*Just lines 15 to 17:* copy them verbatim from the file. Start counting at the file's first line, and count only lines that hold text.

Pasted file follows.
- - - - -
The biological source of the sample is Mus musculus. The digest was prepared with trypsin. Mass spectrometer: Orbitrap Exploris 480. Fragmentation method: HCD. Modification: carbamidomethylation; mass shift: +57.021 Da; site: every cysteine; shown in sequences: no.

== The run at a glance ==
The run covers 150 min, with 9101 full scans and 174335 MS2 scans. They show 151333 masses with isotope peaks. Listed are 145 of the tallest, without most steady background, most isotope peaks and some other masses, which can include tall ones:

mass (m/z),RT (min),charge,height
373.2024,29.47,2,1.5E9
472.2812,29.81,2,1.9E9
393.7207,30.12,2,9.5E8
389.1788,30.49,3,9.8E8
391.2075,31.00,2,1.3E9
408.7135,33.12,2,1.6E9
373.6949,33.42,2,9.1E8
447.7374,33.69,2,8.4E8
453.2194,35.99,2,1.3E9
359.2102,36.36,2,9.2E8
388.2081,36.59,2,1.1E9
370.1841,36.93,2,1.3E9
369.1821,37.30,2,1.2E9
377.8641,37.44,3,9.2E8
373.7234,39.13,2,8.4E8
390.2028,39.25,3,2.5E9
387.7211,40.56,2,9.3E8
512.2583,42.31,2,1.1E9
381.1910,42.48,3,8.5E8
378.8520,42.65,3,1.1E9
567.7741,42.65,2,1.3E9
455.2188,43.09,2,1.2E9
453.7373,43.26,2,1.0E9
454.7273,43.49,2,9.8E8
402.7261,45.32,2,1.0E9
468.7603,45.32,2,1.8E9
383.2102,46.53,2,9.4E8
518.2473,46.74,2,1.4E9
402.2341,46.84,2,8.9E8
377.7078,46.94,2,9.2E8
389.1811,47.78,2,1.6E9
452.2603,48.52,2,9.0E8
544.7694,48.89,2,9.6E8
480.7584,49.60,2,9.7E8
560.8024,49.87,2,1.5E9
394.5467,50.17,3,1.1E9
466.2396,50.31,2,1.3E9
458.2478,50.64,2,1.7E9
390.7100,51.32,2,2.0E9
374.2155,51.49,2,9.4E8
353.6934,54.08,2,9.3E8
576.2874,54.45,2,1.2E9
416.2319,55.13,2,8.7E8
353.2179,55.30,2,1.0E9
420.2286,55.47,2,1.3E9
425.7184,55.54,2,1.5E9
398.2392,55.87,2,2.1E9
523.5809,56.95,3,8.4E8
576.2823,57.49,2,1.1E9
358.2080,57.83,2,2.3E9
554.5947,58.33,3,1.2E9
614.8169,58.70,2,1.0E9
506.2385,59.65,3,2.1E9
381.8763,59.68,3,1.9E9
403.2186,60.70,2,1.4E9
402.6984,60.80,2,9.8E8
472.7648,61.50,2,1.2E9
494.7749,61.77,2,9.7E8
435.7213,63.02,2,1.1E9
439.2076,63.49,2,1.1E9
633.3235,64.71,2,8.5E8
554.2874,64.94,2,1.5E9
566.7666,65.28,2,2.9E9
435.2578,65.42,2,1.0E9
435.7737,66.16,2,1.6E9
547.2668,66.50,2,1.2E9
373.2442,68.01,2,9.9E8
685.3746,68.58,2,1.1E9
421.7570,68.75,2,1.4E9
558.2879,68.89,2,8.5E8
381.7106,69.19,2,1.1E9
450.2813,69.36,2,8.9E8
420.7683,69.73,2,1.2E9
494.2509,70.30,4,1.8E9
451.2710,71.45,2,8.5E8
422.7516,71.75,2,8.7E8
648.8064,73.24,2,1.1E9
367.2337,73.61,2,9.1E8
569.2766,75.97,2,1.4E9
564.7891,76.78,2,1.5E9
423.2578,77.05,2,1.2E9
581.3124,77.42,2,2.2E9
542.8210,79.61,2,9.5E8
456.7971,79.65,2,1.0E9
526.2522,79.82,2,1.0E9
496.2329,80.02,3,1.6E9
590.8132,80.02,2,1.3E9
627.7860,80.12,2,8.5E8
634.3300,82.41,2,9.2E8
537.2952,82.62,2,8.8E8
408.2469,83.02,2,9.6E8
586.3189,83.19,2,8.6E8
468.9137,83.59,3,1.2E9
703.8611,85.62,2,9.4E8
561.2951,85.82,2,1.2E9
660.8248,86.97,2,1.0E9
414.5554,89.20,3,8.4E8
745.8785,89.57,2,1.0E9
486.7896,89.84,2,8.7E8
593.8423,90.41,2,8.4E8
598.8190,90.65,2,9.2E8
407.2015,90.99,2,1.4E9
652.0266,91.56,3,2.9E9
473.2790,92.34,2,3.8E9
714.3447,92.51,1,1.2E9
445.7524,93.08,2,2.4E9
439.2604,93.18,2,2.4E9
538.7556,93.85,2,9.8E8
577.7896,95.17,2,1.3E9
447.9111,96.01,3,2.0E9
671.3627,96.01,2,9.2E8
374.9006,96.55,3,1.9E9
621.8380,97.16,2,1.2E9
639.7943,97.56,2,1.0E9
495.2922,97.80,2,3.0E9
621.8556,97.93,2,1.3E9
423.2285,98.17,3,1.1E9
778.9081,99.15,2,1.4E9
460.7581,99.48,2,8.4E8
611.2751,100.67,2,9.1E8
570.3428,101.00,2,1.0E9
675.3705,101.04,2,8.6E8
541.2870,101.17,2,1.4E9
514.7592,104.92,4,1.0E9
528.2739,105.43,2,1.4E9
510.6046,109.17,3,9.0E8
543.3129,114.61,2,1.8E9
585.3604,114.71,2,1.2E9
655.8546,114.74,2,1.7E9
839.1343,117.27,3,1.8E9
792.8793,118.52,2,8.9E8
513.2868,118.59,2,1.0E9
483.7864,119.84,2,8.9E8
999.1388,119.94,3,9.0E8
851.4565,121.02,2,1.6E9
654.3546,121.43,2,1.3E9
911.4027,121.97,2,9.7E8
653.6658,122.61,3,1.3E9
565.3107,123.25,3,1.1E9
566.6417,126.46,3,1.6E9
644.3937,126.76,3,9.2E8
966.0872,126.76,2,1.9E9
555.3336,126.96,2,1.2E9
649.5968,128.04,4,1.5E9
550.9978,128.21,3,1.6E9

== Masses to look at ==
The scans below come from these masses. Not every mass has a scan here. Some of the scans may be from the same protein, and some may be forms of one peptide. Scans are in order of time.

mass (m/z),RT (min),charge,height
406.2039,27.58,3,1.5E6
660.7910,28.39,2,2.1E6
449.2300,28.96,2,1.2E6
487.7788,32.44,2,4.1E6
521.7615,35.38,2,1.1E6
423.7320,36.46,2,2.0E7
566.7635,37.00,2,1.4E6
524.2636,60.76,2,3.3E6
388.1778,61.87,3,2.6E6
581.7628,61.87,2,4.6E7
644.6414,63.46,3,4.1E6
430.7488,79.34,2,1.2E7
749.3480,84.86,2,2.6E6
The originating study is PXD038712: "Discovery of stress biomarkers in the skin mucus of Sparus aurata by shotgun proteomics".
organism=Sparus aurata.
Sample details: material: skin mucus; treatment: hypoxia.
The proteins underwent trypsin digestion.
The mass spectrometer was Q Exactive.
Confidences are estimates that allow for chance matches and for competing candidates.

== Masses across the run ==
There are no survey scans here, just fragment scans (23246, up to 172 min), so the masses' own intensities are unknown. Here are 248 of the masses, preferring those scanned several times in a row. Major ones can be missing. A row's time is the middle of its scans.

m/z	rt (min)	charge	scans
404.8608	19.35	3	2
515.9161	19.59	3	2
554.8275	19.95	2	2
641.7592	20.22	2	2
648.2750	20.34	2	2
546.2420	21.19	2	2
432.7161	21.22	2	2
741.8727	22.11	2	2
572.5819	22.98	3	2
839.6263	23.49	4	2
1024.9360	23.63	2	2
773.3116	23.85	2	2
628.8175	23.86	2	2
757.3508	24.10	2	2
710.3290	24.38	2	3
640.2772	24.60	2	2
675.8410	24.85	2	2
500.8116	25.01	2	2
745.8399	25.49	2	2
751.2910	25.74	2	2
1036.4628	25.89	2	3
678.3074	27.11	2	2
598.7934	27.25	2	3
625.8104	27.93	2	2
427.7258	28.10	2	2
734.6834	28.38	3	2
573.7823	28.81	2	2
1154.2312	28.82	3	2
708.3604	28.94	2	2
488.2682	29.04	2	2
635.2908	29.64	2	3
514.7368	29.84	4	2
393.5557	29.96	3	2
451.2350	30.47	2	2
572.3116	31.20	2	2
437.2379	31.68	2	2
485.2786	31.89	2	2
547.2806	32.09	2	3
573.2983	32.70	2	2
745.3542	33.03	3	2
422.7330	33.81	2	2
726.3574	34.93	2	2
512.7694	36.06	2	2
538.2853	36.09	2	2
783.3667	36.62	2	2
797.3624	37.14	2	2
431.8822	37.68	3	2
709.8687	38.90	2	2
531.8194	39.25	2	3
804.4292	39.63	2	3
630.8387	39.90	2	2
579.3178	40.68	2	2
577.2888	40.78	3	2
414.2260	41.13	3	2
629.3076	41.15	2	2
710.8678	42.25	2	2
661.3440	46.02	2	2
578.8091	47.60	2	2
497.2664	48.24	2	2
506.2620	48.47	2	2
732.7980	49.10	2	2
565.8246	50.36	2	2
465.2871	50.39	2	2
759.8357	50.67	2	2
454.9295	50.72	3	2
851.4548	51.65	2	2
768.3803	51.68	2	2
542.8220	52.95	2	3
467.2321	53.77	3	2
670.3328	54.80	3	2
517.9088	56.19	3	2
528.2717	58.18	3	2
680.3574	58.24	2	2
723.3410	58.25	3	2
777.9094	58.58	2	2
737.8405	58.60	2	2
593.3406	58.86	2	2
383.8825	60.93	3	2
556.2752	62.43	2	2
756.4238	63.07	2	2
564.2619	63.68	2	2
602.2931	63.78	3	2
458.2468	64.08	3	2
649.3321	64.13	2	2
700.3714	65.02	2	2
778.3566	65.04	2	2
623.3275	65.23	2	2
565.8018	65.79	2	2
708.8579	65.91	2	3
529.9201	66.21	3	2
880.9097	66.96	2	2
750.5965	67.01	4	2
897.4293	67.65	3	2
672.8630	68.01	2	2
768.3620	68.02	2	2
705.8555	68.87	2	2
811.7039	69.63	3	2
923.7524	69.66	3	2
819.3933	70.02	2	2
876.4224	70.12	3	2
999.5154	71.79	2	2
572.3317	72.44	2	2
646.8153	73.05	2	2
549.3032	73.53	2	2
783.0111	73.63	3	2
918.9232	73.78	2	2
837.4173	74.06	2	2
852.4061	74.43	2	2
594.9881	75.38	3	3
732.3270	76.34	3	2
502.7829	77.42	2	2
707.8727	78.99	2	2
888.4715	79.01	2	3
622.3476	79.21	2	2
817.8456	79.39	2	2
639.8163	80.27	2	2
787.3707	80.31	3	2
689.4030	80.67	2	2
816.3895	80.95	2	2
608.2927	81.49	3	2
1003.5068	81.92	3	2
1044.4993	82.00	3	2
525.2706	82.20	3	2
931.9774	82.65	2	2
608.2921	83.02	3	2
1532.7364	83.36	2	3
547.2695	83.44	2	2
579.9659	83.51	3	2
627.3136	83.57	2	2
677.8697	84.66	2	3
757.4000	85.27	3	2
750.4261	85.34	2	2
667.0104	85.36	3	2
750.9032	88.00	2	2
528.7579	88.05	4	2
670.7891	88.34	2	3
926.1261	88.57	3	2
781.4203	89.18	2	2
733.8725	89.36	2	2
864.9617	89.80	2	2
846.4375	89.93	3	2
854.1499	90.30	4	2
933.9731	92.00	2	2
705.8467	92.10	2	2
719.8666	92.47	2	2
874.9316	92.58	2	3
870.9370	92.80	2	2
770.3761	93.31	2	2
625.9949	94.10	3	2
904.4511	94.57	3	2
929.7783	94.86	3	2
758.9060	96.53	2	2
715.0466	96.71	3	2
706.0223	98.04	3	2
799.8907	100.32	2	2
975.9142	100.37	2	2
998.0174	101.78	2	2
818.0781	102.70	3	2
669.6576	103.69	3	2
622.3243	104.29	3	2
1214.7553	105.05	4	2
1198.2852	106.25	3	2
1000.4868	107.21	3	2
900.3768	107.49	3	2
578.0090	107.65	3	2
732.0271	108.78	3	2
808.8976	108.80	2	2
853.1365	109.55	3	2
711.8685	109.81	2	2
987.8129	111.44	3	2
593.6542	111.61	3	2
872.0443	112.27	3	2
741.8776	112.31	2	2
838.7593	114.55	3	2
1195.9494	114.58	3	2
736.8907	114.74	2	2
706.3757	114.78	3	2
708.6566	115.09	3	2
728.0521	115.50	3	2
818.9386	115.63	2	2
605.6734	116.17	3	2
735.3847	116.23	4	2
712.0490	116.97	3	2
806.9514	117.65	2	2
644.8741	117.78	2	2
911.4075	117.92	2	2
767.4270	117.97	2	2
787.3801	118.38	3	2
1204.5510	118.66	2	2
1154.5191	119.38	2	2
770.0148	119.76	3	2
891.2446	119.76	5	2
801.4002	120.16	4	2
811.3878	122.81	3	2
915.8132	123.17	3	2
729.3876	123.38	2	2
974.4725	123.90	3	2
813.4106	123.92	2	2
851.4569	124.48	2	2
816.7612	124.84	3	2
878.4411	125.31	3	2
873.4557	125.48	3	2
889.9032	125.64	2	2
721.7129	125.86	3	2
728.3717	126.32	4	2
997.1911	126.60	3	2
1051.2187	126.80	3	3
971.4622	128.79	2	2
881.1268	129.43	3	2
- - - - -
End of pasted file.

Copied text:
388.2081,36.59,2,1.1E9
370.1841,36.93,2,1.3E9
369.1821,37.30,2,1.2E9